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16.11.2018 – 12:10

Jacobs University Bremen

Why geckos can stick to walls: Scientists at Jacobs University Bremen explore the chemical basis of London dispersion forces

It enables geckos to adhere to walls and ceilings, is involved in the formation of membranes in cells as well as in the docking of drugs to enzymes in the human body. Dispersion, i.e. the "weak interaction", is omnipresent in chemistry. A team of scientists at Jacobs University Bremen headed by Dean and Chemistry Professor Dr. Werner Nau has now succeeded for the first time in experimentally quantifying the "London Dispersion", named after the German physicist Fritz London, in solution. The results of their fundamental research have now been published in the renowned journal "Nature Chemistry".

The scientific work on the project started more than three years ago and dates back to a priority program of the German Research Foundation (DFG) in which working groups from various universities throughout Germany are involved. In addition to the University of Leipzig and the Karlsruhe Institute of Technology (KIT), scientists from the USA, Israel and England were also involved in the research project. The international cooperation was coordinated by Jacobs University, where the groundbreaking experiments were also carried out.

"It was a particular challenge to distinguish the dispersion interaction from other interactions," says Nau. This is easy to distinguish between attractive and repulsive effects, but difficult for effects within a group. There are a number of competing attractive interactions such as electrostatic or hydrophobic ones. The scientists have developed a system that allows their differentiation. "By using noble gases such as helium, neon and xenon, we were ultimately able to isolate the dispersion force," explains Nau.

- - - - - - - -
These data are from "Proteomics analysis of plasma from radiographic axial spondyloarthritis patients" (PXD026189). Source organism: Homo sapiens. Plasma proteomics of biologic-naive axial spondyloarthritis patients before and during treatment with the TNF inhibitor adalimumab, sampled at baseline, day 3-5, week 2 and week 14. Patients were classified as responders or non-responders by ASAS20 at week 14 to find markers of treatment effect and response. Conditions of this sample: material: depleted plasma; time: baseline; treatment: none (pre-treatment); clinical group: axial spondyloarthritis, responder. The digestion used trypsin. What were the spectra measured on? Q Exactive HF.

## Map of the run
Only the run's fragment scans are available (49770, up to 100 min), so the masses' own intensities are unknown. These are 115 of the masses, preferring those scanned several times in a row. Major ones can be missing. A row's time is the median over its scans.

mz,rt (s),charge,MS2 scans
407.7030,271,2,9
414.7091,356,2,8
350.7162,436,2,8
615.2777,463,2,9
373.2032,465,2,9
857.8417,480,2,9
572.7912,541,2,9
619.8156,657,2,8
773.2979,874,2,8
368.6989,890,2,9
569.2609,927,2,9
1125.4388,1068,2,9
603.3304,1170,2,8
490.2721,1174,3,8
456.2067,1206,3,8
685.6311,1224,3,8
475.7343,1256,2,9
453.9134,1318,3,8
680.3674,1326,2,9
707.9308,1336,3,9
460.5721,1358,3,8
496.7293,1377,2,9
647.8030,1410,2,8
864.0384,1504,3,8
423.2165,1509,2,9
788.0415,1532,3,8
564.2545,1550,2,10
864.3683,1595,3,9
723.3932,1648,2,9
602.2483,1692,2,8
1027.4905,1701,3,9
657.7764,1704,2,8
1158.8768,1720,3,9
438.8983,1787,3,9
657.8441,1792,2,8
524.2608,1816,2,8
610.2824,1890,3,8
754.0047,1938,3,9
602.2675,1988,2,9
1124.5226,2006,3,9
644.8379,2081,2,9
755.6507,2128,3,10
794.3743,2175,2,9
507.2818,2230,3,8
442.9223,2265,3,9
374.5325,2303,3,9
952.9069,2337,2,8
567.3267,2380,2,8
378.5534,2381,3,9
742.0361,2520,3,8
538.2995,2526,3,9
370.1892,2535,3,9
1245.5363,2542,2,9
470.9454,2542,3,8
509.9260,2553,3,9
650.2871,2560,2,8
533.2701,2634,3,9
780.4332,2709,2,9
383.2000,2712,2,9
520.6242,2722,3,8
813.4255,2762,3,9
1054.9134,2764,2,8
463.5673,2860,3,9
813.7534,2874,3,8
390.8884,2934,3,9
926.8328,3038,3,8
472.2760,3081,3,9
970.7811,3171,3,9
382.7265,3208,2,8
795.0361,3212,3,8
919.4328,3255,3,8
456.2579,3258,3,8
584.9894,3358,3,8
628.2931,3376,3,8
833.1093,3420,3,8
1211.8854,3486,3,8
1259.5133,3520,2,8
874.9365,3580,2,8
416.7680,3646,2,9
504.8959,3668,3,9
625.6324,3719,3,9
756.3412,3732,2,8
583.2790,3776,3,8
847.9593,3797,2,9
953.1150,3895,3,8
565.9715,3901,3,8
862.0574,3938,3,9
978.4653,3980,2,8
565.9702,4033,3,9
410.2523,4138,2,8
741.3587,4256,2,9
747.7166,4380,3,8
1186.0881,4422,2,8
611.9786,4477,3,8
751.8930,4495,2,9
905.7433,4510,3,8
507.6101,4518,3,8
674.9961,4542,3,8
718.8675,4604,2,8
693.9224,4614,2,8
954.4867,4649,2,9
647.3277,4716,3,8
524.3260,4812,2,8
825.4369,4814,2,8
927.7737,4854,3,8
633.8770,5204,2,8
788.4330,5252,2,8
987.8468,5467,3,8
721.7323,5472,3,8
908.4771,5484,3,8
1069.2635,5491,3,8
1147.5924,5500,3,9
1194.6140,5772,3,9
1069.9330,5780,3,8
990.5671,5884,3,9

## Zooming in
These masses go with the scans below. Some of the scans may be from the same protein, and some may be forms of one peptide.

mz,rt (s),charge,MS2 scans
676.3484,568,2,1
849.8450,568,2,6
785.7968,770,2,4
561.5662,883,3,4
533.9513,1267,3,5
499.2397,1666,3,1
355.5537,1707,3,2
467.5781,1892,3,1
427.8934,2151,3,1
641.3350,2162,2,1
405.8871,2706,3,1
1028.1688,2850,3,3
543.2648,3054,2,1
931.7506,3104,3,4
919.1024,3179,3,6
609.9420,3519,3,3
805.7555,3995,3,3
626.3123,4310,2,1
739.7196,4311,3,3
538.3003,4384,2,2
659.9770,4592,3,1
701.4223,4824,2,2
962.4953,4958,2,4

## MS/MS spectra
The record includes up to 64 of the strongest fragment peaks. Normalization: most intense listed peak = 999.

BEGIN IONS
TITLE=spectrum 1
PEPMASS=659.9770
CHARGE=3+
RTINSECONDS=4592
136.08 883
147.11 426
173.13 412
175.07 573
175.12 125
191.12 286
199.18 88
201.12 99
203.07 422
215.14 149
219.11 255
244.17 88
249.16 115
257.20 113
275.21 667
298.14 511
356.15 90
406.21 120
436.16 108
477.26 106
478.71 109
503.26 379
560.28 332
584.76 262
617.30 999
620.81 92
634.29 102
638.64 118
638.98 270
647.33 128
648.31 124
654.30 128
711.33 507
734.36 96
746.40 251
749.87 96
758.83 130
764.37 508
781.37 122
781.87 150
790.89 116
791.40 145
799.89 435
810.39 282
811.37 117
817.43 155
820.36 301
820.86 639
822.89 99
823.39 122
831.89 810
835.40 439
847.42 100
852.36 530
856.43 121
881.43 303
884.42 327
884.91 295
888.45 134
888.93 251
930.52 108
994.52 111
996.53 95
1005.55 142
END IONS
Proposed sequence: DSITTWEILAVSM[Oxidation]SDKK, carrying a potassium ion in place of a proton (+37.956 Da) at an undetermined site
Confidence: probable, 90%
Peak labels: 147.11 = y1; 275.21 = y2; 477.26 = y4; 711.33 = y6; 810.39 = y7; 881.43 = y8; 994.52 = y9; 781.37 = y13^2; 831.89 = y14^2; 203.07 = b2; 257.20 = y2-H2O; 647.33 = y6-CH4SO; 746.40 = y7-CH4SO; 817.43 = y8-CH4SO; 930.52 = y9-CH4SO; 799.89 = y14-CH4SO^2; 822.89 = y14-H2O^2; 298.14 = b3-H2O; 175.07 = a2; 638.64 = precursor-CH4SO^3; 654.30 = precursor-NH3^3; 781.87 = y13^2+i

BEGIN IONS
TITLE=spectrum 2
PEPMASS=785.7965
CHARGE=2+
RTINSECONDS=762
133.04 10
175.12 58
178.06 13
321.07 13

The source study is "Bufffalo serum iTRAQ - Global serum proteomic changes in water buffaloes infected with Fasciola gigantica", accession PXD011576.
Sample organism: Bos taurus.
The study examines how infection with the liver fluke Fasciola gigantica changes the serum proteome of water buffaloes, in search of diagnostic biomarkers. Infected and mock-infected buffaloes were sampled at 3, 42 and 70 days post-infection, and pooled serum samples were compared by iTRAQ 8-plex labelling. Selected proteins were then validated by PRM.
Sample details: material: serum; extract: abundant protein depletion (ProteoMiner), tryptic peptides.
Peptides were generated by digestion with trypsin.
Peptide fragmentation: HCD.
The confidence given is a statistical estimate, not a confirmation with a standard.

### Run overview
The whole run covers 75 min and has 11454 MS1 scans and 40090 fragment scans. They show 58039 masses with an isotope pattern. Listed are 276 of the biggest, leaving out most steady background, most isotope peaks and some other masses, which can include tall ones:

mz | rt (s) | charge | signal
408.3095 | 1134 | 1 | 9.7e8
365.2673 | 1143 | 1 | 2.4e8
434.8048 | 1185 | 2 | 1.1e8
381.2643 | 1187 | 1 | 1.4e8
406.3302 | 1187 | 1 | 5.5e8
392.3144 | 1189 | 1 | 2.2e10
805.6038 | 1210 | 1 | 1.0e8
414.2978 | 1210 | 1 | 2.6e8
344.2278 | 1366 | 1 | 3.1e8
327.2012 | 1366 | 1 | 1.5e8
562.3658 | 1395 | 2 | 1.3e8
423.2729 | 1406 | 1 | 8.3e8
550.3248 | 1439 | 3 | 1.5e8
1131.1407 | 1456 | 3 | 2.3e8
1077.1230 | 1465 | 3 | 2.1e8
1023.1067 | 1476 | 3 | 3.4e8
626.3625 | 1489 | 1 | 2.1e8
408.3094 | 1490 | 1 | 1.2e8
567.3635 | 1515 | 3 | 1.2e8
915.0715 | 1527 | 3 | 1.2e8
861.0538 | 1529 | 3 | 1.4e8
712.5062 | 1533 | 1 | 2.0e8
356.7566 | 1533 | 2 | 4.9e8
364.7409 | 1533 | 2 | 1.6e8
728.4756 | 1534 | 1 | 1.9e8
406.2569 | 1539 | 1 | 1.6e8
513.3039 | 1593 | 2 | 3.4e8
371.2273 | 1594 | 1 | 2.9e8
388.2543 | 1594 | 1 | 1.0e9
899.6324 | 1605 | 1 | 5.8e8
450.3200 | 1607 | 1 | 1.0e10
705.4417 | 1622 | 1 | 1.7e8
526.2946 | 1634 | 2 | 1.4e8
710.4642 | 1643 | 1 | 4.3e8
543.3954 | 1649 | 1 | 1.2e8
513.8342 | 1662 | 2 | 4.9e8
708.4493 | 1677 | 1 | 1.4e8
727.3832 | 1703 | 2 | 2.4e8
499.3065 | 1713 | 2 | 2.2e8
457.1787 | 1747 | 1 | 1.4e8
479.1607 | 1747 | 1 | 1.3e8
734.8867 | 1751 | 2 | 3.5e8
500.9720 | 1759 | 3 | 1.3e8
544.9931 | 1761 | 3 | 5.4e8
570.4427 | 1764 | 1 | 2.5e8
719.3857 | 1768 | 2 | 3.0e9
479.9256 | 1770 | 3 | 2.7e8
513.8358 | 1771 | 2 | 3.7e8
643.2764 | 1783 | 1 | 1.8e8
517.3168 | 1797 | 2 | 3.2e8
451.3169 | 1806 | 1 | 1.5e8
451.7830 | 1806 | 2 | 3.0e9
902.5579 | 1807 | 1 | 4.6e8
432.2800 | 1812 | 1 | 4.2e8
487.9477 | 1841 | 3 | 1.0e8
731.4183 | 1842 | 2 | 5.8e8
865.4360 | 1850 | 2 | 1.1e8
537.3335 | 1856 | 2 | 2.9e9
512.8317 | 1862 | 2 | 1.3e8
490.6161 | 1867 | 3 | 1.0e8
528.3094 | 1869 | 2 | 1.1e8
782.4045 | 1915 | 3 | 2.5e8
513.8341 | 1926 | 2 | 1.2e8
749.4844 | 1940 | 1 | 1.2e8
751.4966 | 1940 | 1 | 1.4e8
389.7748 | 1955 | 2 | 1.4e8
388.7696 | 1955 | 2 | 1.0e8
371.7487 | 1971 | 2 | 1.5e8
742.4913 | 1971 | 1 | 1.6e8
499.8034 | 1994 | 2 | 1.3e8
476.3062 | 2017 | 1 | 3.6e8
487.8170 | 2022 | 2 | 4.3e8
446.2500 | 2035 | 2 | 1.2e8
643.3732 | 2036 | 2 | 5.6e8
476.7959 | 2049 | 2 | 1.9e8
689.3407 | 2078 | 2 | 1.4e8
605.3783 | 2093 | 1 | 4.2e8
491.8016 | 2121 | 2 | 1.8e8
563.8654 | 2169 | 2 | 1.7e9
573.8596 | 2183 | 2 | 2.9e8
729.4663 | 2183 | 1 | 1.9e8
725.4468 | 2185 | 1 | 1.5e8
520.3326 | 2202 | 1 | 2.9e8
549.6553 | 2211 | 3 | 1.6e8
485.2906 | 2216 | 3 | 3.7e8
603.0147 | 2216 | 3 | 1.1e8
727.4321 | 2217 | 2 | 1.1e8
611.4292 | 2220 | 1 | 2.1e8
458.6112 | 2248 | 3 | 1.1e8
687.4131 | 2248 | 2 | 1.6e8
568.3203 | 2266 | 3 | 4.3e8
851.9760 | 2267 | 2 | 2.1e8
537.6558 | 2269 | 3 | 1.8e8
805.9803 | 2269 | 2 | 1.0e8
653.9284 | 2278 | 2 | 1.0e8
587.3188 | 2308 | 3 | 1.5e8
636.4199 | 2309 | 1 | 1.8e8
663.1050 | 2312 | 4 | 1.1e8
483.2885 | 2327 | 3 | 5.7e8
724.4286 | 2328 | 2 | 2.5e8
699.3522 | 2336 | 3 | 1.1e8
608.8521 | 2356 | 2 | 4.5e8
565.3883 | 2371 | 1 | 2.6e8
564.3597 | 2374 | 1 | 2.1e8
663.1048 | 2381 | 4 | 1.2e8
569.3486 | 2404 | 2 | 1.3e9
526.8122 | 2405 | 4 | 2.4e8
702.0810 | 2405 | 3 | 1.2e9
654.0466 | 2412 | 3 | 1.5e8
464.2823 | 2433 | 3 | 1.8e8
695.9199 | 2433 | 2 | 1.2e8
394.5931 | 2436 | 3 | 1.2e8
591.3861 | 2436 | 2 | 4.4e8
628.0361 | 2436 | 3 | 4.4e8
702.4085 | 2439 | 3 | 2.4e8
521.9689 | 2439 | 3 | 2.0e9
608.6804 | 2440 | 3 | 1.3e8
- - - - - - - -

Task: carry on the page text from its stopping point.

These findings from basic research are important, for example, in the development of new drugs or for hydrogen storage materials. It has also been discovered that an interaction that has so far received little attention, namely the energy required to displace solvent molecules, plays a much more important role than previously thought.

The scientific journal "Nature Chemistry", published in Great Britain, is regarded as one of the most important and respected publications in its field. Nau and his team are continuing their research on dispersion, and this year the DFG project was extended once again, now covering two funding periods with a total volume of more than 600,000 euros. The future focus will also be on systems for binding methane using dispersion, which in turn is important for the next generation of energy-storage technologies.

Article in Nature Chemistry:https://www.nature.com/articles/s41557-018-0146-0

https://www.nature.com/articles/s41557-018-0146-0

About Jacobs University Bremen:

Studying in an international community. Obtaining a qualification to work on responsible tasks in a digitized and globalized society. Learning, researching and teaching across academic disciplines and countries. Strengthening people and markets with innovative solutions and advanced training programs. This is what Jacobs University Bremen stands for. Established as a private, English-medium campus university in Germany in 2001, it is continuously achieving top results in national and international university rankings. Its almost 1,400 students come from more than 100 countries with around 80% having relocated to Germany for their studies. Jacobs University's research projects are funded by the German Research Foundation or the EU Research and Innovation program as well as by globally leading companies.

For more information: www.jacobs-university.de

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Thomas Joppig | Jacobs University Bremen gGmbH 
Corporate Communications & Public Relations 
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